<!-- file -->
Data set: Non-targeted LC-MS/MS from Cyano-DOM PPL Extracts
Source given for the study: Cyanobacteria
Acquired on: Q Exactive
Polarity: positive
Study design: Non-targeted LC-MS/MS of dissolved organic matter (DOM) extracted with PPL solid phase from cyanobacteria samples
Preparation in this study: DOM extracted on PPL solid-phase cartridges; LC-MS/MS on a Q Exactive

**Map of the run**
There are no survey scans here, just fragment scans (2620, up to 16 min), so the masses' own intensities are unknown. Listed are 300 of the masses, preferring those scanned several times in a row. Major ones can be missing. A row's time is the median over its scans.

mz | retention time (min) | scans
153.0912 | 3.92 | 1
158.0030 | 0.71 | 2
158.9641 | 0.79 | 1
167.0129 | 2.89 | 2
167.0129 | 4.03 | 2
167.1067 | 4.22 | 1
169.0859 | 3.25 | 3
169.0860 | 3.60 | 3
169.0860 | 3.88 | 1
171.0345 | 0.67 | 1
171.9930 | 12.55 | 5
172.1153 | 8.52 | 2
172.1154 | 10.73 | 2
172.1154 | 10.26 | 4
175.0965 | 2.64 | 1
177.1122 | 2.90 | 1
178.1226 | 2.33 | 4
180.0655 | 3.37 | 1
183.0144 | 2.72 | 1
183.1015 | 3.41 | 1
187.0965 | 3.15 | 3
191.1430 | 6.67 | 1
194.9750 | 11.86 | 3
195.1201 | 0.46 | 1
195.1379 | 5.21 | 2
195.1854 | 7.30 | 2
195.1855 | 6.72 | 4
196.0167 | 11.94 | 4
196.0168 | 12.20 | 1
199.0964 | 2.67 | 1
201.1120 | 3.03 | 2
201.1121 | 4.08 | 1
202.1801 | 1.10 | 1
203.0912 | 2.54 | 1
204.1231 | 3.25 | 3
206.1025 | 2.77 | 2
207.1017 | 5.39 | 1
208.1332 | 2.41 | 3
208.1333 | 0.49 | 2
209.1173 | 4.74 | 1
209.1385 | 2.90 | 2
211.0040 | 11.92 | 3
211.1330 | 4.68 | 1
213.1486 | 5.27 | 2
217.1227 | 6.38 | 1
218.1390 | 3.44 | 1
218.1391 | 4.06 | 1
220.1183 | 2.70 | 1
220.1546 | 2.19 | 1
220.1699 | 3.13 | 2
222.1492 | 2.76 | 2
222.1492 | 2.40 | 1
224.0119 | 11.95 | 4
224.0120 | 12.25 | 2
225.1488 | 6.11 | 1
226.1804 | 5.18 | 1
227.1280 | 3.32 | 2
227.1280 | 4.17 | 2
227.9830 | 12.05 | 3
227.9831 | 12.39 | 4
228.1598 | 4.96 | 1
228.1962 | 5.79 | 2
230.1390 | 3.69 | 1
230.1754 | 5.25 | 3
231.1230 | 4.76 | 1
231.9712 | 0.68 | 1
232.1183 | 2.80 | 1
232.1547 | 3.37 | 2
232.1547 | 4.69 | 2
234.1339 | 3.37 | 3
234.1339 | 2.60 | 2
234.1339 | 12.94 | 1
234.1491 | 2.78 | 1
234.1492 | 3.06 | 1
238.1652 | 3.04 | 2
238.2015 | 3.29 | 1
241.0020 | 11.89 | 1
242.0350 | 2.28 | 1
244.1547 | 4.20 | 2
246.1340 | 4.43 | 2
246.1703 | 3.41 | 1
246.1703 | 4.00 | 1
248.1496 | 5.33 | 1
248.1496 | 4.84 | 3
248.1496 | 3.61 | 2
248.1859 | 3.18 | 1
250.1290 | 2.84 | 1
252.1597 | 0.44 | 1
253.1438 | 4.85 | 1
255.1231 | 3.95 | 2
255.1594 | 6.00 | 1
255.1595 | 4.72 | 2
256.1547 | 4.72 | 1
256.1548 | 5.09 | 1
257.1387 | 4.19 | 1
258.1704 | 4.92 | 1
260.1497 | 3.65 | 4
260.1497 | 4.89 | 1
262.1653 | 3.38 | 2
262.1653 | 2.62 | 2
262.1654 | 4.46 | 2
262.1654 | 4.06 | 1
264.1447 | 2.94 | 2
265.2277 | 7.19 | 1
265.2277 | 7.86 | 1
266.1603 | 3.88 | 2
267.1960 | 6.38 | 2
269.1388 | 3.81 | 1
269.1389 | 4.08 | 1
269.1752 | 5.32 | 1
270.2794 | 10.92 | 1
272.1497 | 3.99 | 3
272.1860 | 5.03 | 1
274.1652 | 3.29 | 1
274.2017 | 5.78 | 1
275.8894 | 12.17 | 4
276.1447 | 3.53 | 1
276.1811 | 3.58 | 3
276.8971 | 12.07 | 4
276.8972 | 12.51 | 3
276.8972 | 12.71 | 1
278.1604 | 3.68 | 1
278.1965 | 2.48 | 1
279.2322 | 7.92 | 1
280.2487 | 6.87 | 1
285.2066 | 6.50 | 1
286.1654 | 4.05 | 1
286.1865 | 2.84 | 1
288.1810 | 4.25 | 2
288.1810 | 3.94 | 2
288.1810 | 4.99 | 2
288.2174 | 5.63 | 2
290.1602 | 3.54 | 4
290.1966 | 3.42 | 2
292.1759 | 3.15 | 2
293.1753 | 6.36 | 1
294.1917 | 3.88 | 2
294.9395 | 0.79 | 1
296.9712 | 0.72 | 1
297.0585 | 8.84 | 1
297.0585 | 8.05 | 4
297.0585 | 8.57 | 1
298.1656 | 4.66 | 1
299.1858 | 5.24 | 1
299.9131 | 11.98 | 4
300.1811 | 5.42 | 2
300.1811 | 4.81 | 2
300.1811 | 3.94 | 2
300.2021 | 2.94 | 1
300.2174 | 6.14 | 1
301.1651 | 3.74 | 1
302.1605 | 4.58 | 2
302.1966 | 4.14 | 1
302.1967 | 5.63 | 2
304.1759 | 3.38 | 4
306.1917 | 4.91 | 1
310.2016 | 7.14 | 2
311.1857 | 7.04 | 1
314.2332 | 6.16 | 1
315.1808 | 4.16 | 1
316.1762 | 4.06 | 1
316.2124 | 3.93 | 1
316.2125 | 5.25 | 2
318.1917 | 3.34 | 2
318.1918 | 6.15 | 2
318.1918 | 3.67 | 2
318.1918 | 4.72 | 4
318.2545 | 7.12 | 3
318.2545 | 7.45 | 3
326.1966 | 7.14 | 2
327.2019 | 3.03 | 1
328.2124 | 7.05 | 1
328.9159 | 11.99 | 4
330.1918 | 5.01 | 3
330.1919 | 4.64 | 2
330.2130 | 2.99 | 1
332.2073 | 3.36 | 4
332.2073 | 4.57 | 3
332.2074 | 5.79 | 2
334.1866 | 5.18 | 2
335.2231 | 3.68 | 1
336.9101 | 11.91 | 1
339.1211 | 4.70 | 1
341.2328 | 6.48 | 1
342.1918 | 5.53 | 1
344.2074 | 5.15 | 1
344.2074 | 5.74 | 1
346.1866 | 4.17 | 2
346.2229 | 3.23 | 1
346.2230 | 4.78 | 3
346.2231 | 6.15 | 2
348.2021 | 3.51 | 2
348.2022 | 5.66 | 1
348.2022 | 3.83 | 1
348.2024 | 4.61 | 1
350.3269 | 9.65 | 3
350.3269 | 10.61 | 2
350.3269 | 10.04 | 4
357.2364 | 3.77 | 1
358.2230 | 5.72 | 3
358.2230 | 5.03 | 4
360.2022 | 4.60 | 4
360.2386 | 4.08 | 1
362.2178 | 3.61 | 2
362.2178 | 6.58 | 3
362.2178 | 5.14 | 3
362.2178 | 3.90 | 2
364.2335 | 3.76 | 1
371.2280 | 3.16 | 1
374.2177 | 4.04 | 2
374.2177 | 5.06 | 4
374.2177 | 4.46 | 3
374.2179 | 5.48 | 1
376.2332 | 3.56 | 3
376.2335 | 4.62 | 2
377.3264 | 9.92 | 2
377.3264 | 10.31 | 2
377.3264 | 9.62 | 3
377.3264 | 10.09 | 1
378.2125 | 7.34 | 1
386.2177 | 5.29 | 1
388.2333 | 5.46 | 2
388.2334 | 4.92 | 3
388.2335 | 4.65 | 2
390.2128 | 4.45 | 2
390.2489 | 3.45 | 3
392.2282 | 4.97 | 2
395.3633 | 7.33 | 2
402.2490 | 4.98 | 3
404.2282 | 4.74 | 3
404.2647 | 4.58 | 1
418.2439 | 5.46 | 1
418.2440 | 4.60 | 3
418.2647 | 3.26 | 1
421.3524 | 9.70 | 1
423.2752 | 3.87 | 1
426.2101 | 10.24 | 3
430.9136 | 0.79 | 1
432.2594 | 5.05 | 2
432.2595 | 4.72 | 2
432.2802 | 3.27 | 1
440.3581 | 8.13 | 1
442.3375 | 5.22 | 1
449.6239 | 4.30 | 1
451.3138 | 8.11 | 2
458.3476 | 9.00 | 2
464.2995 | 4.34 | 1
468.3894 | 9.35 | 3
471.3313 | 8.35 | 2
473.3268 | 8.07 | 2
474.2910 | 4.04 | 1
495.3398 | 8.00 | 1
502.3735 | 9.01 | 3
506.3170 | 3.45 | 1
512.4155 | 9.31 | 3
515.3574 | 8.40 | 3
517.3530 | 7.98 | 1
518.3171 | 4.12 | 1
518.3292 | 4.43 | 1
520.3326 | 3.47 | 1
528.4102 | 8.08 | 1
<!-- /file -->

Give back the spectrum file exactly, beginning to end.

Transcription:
Data set: Non-targeted LC-MS/MS from Cyano-DOM PPL Extracts
Source given for the study: Cyanobacteria
Acquired on: Q Exactive
Polarity: positive
Study design: Non-targeted LC-MS/MS of dissolved organic matter (DOM) extracted with PPL solid phase from cyanobacteria samples
Preparation in this study: DOM extracted on PPL solid-phase cartridges; LC-MS/MS on a Q Exactive

**Map of the run**
There are no survey scans here, just fragment scans (2620, up to 16 min), so the masses' own intensities are unknown. Listed are 300 of the masses, preferring those scanned several times in a row. Major ones can be missing. A row's time is the median over its scans.

mz | retention time (min) | scans
153.0912 | 3.92 | 1
158.0030 | 0.71 | 2
158.9641 | 0.79 | 1
167.0129 | 2.89 | 2
167.0129 | 4.03 | 2
167.1067 | 4.22 | 1
169.0859 | 3.25 | 3
169.0860 | 3.60 | 3
169.0860 | 3.88 | 1
171.0345 | 0.67 | 1
171.9930 | 12.55 | 5
172.1153 | 8.52 | 2
172.1154 | 10.73 | 2
172.1154 | 10.26 | 4
175.0965 | 2.64 | 1
177.1122 | 2.90 | 1
178.1226 | 2.33 | 4
180.0655 | 3.37 | 1
183.0144 | 2.72 | 1
183.1015 | 3.41 | 1
187.0965 | 3.15 | 3
191.1430 | 6.67 | 1
194.9750 | 11.86 | 3
195.1201 | 0.46 | 1
195.1379 | 5.21 | 2
195.1854 | 7.30 | 2
195.1855 | 6.72 | 4
196.0167 | 11.94 | 4
196.0168 | 12.20 | 1
199.0964 | 2.67 | 1
201.1120 | 3.03 | 2
201.1121 | 4.08 | 1
202.1801 | 1.10 | 1
203.0912 | 2.54 | 1
204.1231 | 3.25 | 3
206.1025 | 2.77 | 2
207.1017 | 5.39 | 1
208.1332 | 2.41 | 3
208.1333 | 0.49 | 2
209.1173 | 4.74 | 1
209.1385 | 2.90 | 2
211.0040 | 11.92 | 3
211.1330 | 4.68 | 1
213.1486 | 5.27 | 2
217.1227 | 6.38 | 1
218.1390 | 3.44 | 1
218.1391 | 4.06 | 1
220.1183 | 2.70 | 1
220.1546 | 2.19 | 1
220.1699 | 3.13 | 2
222.1492 | 2.76 | 2
222.1492 | 2.40 | 1
224.0119 | 11.95 | 4
224.0120 | 12.25 | 2
225.1488 | 6.11 | 1
226.1804 | 5.18 | 1
227.1280 | 3.32 | 2
227.1280 | 4.17 | 2
227.9830 | 12.05 | 3
227.9831 | 12.39 | 4
228.1598 | 4.96 | 1
228.1962 | 5.79 | 2
230.1390 | 3.69 | 1
230.1754 | 5.25 | 3
231.1230 | 4.76 | 1
231.9712 | 0.68 | 1
232.1183 | 2.80 | 1
232.1547 | 3.37 | 2
232.1547 | 4.69 | 2
234.1339 | 3.37 | 3
234.1339 | 2.60 | 2
234.1339 | 12.94 | 1
234.1491 | 2.78 | 1
234.1492 | 3.06 | 1
238.1652 | 3.04 | 2
238.2015 | 3.29 | 1
241.0020 | 11.89 | 1
242.0350 | 2.28 | 1
244.1547 | 4.20 | 2
246.1340 | 4.43 | 2
246.1703 | 3.41 | 1
246.1703 | 4.00 | 1
248.1496 | 5.33 | 1
248.1496 | 4.84 | 3
248.1496 | 3.61 | 2
248.1859 | 3.18 | 1
250.1290 | 2.84 | 1
252.1597 | 0.44 | 1
253.1438 | 4.85 | 1
255.1231 | 3.95 | 2
255.1594 | 6.00 | 1
255.1595 | 4.72 | 2
256.1547 | 4.72 | 1
256.1548 | 5.09 | 1
257.1387 | 4.19 | 1
258.1704 | 4.92 | 1
260.1497 | 3.65 | 4
260.1497 | 4.89 | 1
262.1653 | 3.38 | 2
262.1653 | 2.62 | 2
262.1654 | 4.46 | 2
262.1654 | 4.06 | 1
264.1447 | 2.94 | 2
265.2277 | 7.19 | 1
265.2277 | 7.86 | 1
266.1603 | 3.88 | 2
267.1960 | 6.38 | 2
269.1388 | 3.81 | 1
269.1389 | 4.08 | 1
269.1752 | 5.32 | 1
270.2794 | 10.92 | 1
272.1497 | 3.99 | 3
272.1860 | 5.03 | 1
274.1652 | 3.29 | 1
274.2017 | 5.78 | 1
275.8894 | 12.17 | 4
276.1447 | 3.53 | 1
276.1811 | 3.58 | 3
276.8971 | 12.07 | 4
276.8972 | 12.51 | 3
276.8972 | 12.71 | 1
278.1604 | 3.68 | 1
278.1965 | 2.48 | 1
279.2322 | 7.92 | 1
280.2487 | 6.87 | 1
285.2066 | 6.50 | 1
286.1654 | 4.05 | 1
286.1865 | 2.84 | 1
288.1810 | 4.25 | 2
288.1810 | 3.94 | 2
288.1810 | 4.99 | 2
288.2174 | 5.63 | 2
290.1602 | 3.54 | 4
290.1966 | 3.42 | 2
292.1759 | 3.15 | 2
293.1753 | 6.36 | 1
294.1917 | 3.88 | 2
294.9395 | 0.79 | 1
296.9712 | 0.72 | 1
297.0585 | 8.84 | 1
297.0585 | 8.05 | 4
297.0585 | 8.57 | 1
298.1656 | 4.66 | 1
299.1858 | 5.24 | 1
299.9131 | 11.98 | 4
300.1811 | 5.42 | 2
300.1811 | 4.81 | 2
300.1811 | 3.94 | 2
300.2021 | 2.94 | 1
300.2174 | 6.14 | 1
301.1651 | 3.74 | 1
302.1605 | 4.58 | 2
302.1966 | 4.14 | 1
302.1967 | 5.63 | 2
304.1759 | 3.38 | 4
306.1917 | 4.91 | 1
310.2016 | 7.14 | 2
311.1857 | 7.04 | 1
314.2332 | 6.16 | 1
315.1808 | 4.16 | 1
316.1762 | 4.06 | 1
316.2124 | 3.93 | 1
316.2125 | 5.25 | 2
318.1917 | 3.34 | 2
318.1918 | 6.15 | 2
318.1918 | 3.67 | 2
318.1918 | 4.72 | 4
318.2545 | 7.12 | 3
318.2545 | 7.45 | 3
326.1966 | 7.14 | 2
327.2019 | 3.03 | 1
328.2124 | 7.05 | 1
328.9159 | 11.99 | 4
330.1918 | 5.01 | 3
330.1919 | 4.64 | 2
330.2130 | 2.99 | 1
332.2073 | 3.36 | 4
332.2073 | 4.57 | 3
332.2074 | 5.79 | 2
334.1866 | 5.18 | 2
335.2231 | 3.68 | 1
336.9101 | 11.91 | 1
339.1211 | 4.70 | 1
341.2328 | 6.48 | 1
342.1918 | 5.53 | 1
344.2074 | 5.15 | 1
344.2074 | 5.74 | 1
346.1866 | 4.17 | 2
346.2229 | 3.23 | 1
346.2230 | 4.78 | 3
346.2231 | 6.15 | 2
348.2021 | 3.51 | 2
348.2022 | 5.66 | 1
348.2022 | 3.83 | 1
348.2024 | 4.61 | 1
350.3269 | 9.65 | 3
350.3269 | 10.61 | 2
350.3269 | 10.04 | 4
357.2364 | 3.77 | 1
358.2230 | 5.72 | 3
358.2230 | 5.03 | 4
360.2022 | 4.60 | 4
360.2386 | 4.08 | 1
362.2178 | 3.61 | 2
362.2178 | 6.58 | 3
362.2178 | 5.14 | 3
362.2178 | 3.90 | 2
364.2335 | 3.76 | 1
371.2280 | 3.16 | 1
374.2177 | 4.04 | 2
374.2177 | 5.06 | 4
374.2177 | 4.46 | 3
374.2179 | 5.48 | 1
376.2332 | 3.56 | 3
376.2335 | 4.62 | 2
377.3264 | 9.92 | 2
377.3264 | 10.31 | 2
377.3264 | 9.62 | 3
377.3264 | 10.09 | 1
378.2125 | 7.34 | 1
386.2177 | 5.29 | 1
388.2333 | 5.46 | 2
388.2334 | 4.92 | 3
388.2335 | 4.65 | 2
390.2128 | 4.45 | 2
390.2489 | 3.45 | 3
392.2282 | 4.97 | 2
395.3633 | 7.33 | 2
402.2490 | 4.98 | 3
404.2282 | 4.74 | 3
404.2647 | 4.58 | 1
418.2439 | 5.46 | 1
418.2440 | 4.60 | 3
418.2647 | 3.26 | 1
421.3524 | 9.70 | 1
423.2752 | 3.87 | 1
426.2101 | 10.24 | 3
430.9136 | 0.79 | 1
432.2594 | 5.05 | 2
432.2595 | 4.72 | 2
432.2802 | 3.27 | 1
440.3581 | 8.13 | 1
442.3375 | 5.22 | 1
449.6239 | 4.30 | 1
451.3138 | 8.11 | 2
458.3476 | 9.00 | 2
464.2995 | 4.34 | 1
468.3894 | 9.35 | 3
471.3313 | 8.35 | 2
473.3268 | 8.07 | 2
474.2910 | 4.04 | 1
495.3398 | 8.00 | 1
502.3735 | 9.01 | 3
506.3170 | 3.45 | 1
512.4155 | 9.31 | 3
515.3574 | 8.40 | 3
517.3530 | 7.98 | 1
518.3171 | 4.12 | 1
518.3292 | 4.43 | 1
520.3326 | 3.47 | 1
528.4102 | 8.08 | 1